The US cybersecurity agency CISA last week warned organizations about critical- and high-severity vulnerabilities discovered by researchers in a human-machine interface (HMI) product made by Taiwan-based Weintek.
According to CISA, the impacted product, the Weintek cMT HMI, is used worldwide, including in critical manufacturing organizations, which are considered part of critical infrastructure. The vendor has released patches for cMT3000-series, cMT-HDM, and cMT-FHD products.
A total of three vulnerabilities have been found in the HMI by industrial cybersecurity firm TXOne Networks. They can be exploited by anonymous users to bypass the authentication process or execute arbitrary commands after they log in to the targeted device.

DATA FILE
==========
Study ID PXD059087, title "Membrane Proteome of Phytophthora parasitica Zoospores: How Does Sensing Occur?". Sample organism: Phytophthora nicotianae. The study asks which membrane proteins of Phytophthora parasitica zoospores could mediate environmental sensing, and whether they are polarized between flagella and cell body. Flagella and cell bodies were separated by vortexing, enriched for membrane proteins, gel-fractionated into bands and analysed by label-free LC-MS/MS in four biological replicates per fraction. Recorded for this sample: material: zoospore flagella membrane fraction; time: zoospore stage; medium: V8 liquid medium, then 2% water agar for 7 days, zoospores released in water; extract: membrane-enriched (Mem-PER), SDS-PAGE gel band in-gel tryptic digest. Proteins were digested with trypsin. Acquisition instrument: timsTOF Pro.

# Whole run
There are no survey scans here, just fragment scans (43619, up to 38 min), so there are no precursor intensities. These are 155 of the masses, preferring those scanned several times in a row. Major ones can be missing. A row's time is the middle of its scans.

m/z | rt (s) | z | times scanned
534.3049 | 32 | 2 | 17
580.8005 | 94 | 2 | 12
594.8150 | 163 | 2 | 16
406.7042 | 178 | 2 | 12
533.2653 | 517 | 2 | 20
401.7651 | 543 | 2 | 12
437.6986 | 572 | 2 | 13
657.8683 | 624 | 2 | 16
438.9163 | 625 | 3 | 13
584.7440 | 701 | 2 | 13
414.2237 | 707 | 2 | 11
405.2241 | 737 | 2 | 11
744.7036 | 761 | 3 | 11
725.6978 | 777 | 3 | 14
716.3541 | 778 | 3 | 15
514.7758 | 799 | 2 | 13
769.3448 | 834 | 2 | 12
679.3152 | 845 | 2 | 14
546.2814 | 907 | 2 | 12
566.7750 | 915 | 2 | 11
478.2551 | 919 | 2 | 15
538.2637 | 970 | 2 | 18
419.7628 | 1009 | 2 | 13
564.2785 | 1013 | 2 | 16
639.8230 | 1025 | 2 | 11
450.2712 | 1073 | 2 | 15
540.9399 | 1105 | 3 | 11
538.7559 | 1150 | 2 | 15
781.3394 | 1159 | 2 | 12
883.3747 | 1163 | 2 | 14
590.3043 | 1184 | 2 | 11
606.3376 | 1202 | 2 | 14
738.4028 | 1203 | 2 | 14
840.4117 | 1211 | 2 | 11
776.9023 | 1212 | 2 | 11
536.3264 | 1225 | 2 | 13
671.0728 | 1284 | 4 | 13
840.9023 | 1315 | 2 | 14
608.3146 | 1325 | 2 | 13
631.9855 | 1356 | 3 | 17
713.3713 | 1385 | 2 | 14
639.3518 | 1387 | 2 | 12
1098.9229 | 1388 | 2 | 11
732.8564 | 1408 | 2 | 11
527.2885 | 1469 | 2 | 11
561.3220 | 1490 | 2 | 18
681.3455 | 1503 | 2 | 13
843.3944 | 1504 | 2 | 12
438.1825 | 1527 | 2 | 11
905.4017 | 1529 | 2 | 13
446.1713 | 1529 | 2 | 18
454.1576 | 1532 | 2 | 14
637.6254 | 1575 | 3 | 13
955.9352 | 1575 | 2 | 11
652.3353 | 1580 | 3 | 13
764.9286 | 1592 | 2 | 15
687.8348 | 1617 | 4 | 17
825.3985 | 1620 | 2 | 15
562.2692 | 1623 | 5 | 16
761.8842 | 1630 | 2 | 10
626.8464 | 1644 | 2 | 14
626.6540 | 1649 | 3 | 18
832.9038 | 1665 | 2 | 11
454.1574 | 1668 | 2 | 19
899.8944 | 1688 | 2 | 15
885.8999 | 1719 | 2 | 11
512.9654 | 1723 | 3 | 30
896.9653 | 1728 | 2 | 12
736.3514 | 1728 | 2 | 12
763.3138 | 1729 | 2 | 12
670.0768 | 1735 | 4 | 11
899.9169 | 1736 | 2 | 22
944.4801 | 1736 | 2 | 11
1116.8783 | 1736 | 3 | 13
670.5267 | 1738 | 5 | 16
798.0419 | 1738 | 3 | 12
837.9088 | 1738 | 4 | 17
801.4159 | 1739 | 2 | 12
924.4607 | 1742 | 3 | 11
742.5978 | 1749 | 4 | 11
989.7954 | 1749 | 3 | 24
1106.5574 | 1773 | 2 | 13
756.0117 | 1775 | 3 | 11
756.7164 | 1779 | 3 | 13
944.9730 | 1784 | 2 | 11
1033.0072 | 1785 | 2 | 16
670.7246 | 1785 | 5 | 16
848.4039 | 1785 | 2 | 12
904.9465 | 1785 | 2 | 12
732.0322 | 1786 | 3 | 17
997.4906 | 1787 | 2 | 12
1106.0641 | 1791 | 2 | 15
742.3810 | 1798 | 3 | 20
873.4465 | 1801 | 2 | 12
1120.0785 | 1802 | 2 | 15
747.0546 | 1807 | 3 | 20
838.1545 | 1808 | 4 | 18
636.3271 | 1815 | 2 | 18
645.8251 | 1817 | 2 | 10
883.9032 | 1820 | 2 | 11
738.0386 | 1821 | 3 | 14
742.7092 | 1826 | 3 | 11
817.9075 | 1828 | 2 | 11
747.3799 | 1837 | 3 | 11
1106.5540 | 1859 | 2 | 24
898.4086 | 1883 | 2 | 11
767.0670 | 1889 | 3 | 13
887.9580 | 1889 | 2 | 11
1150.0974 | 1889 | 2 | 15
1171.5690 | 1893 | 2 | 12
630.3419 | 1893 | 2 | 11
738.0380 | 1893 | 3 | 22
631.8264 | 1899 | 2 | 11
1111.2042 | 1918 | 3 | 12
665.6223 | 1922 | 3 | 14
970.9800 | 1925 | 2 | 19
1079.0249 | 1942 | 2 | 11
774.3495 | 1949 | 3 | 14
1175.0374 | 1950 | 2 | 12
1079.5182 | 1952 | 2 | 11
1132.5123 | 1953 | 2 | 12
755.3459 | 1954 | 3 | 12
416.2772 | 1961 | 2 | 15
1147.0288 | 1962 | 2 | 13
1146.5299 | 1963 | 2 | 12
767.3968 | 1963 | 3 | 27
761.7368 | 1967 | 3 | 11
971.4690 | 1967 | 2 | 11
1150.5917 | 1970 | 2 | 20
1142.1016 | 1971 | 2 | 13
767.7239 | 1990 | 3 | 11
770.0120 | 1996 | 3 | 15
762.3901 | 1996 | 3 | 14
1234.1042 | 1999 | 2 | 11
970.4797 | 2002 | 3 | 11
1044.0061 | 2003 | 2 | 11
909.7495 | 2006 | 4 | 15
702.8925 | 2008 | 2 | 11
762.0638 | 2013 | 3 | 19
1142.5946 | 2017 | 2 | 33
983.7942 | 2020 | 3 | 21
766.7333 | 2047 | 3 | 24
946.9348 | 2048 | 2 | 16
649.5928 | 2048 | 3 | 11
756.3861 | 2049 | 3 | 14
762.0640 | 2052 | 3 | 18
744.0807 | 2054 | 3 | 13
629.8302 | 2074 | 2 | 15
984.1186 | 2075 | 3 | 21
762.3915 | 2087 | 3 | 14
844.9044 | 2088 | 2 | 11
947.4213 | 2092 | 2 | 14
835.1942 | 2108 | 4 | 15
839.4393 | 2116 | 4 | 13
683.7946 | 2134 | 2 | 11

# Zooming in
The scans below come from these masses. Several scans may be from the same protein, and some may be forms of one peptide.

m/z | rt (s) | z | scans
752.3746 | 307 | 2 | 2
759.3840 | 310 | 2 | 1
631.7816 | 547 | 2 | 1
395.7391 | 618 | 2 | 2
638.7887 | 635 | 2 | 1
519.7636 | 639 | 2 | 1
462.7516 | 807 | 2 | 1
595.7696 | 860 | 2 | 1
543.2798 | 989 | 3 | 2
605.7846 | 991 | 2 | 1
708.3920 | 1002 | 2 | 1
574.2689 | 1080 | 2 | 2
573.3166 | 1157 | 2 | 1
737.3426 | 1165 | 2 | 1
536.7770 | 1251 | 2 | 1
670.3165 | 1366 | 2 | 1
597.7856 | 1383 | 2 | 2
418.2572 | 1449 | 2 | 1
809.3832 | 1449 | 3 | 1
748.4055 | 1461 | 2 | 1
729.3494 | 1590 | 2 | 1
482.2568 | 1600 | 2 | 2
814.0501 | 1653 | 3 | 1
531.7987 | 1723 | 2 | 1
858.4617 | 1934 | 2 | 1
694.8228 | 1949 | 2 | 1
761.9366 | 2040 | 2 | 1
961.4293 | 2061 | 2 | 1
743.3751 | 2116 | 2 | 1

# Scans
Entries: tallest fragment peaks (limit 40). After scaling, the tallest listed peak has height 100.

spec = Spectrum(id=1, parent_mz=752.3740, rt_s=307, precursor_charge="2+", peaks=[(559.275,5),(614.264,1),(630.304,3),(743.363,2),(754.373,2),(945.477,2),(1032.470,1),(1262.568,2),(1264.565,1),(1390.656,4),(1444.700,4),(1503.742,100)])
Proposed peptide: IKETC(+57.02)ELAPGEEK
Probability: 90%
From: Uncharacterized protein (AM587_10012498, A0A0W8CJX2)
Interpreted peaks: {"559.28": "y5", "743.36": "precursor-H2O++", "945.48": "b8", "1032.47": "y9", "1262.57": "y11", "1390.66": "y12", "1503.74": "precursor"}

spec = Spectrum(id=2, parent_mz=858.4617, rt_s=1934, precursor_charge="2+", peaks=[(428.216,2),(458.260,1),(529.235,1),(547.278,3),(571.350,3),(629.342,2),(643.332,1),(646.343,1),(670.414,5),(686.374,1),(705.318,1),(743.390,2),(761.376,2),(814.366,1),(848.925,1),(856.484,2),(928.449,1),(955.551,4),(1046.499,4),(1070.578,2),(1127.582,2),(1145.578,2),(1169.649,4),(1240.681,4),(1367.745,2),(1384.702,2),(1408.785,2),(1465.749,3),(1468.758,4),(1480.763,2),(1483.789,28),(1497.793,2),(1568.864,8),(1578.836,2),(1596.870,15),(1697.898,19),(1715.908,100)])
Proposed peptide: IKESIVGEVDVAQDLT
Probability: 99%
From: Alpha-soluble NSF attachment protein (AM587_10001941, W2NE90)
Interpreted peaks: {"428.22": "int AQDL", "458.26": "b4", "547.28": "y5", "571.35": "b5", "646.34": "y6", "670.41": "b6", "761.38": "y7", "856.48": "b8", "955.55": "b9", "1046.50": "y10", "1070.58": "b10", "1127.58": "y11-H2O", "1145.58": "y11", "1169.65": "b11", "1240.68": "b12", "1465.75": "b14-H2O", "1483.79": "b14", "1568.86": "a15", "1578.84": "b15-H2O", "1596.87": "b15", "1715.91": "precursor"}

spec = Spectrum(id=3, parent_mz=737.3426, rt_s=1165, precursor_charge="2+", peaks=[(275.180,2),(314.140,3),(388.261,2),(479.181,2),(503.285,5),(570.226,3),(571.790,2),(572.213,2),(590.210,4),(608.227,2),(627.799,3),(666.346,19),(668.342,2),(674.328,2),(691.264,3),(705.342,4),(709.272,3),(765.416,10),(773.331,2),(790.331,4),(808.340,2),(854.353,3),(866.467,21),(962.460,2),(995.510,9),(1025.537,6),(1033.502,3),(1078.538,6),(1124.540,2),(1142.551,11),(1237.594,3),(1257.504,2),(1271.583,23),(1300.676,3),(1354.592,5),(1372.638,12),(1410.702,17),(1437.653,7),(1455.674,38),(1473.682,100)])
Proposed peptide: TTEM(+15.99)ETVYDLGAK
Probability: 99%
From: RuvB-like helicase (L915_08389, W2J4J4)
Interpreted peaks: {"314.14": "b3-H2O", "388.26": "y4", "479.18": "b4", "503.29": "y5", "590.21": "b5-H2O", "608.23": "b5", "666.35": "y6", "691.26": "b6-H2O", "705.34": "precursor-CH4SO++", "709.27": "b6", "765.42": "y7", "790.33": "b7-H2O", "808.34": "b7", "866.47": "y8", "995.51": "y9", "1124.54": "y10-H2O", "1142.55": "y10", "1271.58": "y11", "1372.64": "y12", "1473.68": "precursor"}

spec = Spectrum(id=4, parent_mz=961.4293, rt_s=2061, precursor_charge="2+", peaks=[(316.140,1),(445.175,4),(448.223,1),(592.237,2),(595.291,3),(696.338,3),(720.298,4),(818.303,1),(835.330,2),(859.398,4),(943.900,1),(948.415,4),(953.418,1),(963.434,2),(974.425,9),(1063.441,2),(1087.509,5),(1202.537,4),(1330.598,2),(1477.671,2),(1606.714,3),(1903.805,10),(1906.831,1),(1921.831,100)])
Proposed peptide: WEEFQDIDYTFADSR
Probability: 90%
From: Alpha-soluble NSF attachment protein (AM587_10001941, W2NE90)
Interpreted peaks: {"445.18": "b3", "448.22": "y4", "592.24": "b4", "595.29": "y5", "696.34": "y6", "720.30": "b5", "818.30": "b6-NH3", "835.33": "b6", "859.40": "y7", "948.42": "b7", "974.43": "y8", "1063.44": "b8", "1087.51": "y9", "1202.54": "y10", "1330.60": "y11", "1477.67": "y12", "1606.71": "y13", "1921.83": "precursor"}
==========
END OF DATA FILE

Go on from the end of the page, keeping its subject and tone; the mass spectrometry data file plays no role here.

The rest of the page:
“By combining [the vulnerabilities], a remote attacker may gain access to the system or remotely execute commands without authentication via the web server whose OS version is listed as affected,” Weintek said in its own advisory last week.
Hank Chen, the TXOne Networks researcher credited for finding the vulnerabilities, told SecurityWeek that the flaws could allow an attacker to take complete control of an HMI.
However, Chen noted that while an attacker does not require any special permissions to launch a DoS attack, executing arbitrary commands requires the HMI’s password.
The researcher said there are some impacted Weintek HMIs that are directly exposed to the internet, but such instances are “quite limited”.
TXOne has published a blog post providing technical details for each of the vulnerabilities.
This is not the first time TXOne researchers have found vulnerabilities in Weintek products. Earlier this year, CISA informed organizations about several issues identified by TXOne in the Weincloud cloud-based HMI, which could allow an attacker to manipulate and damage industrial control systems (ICS), such as PLCs and field devices.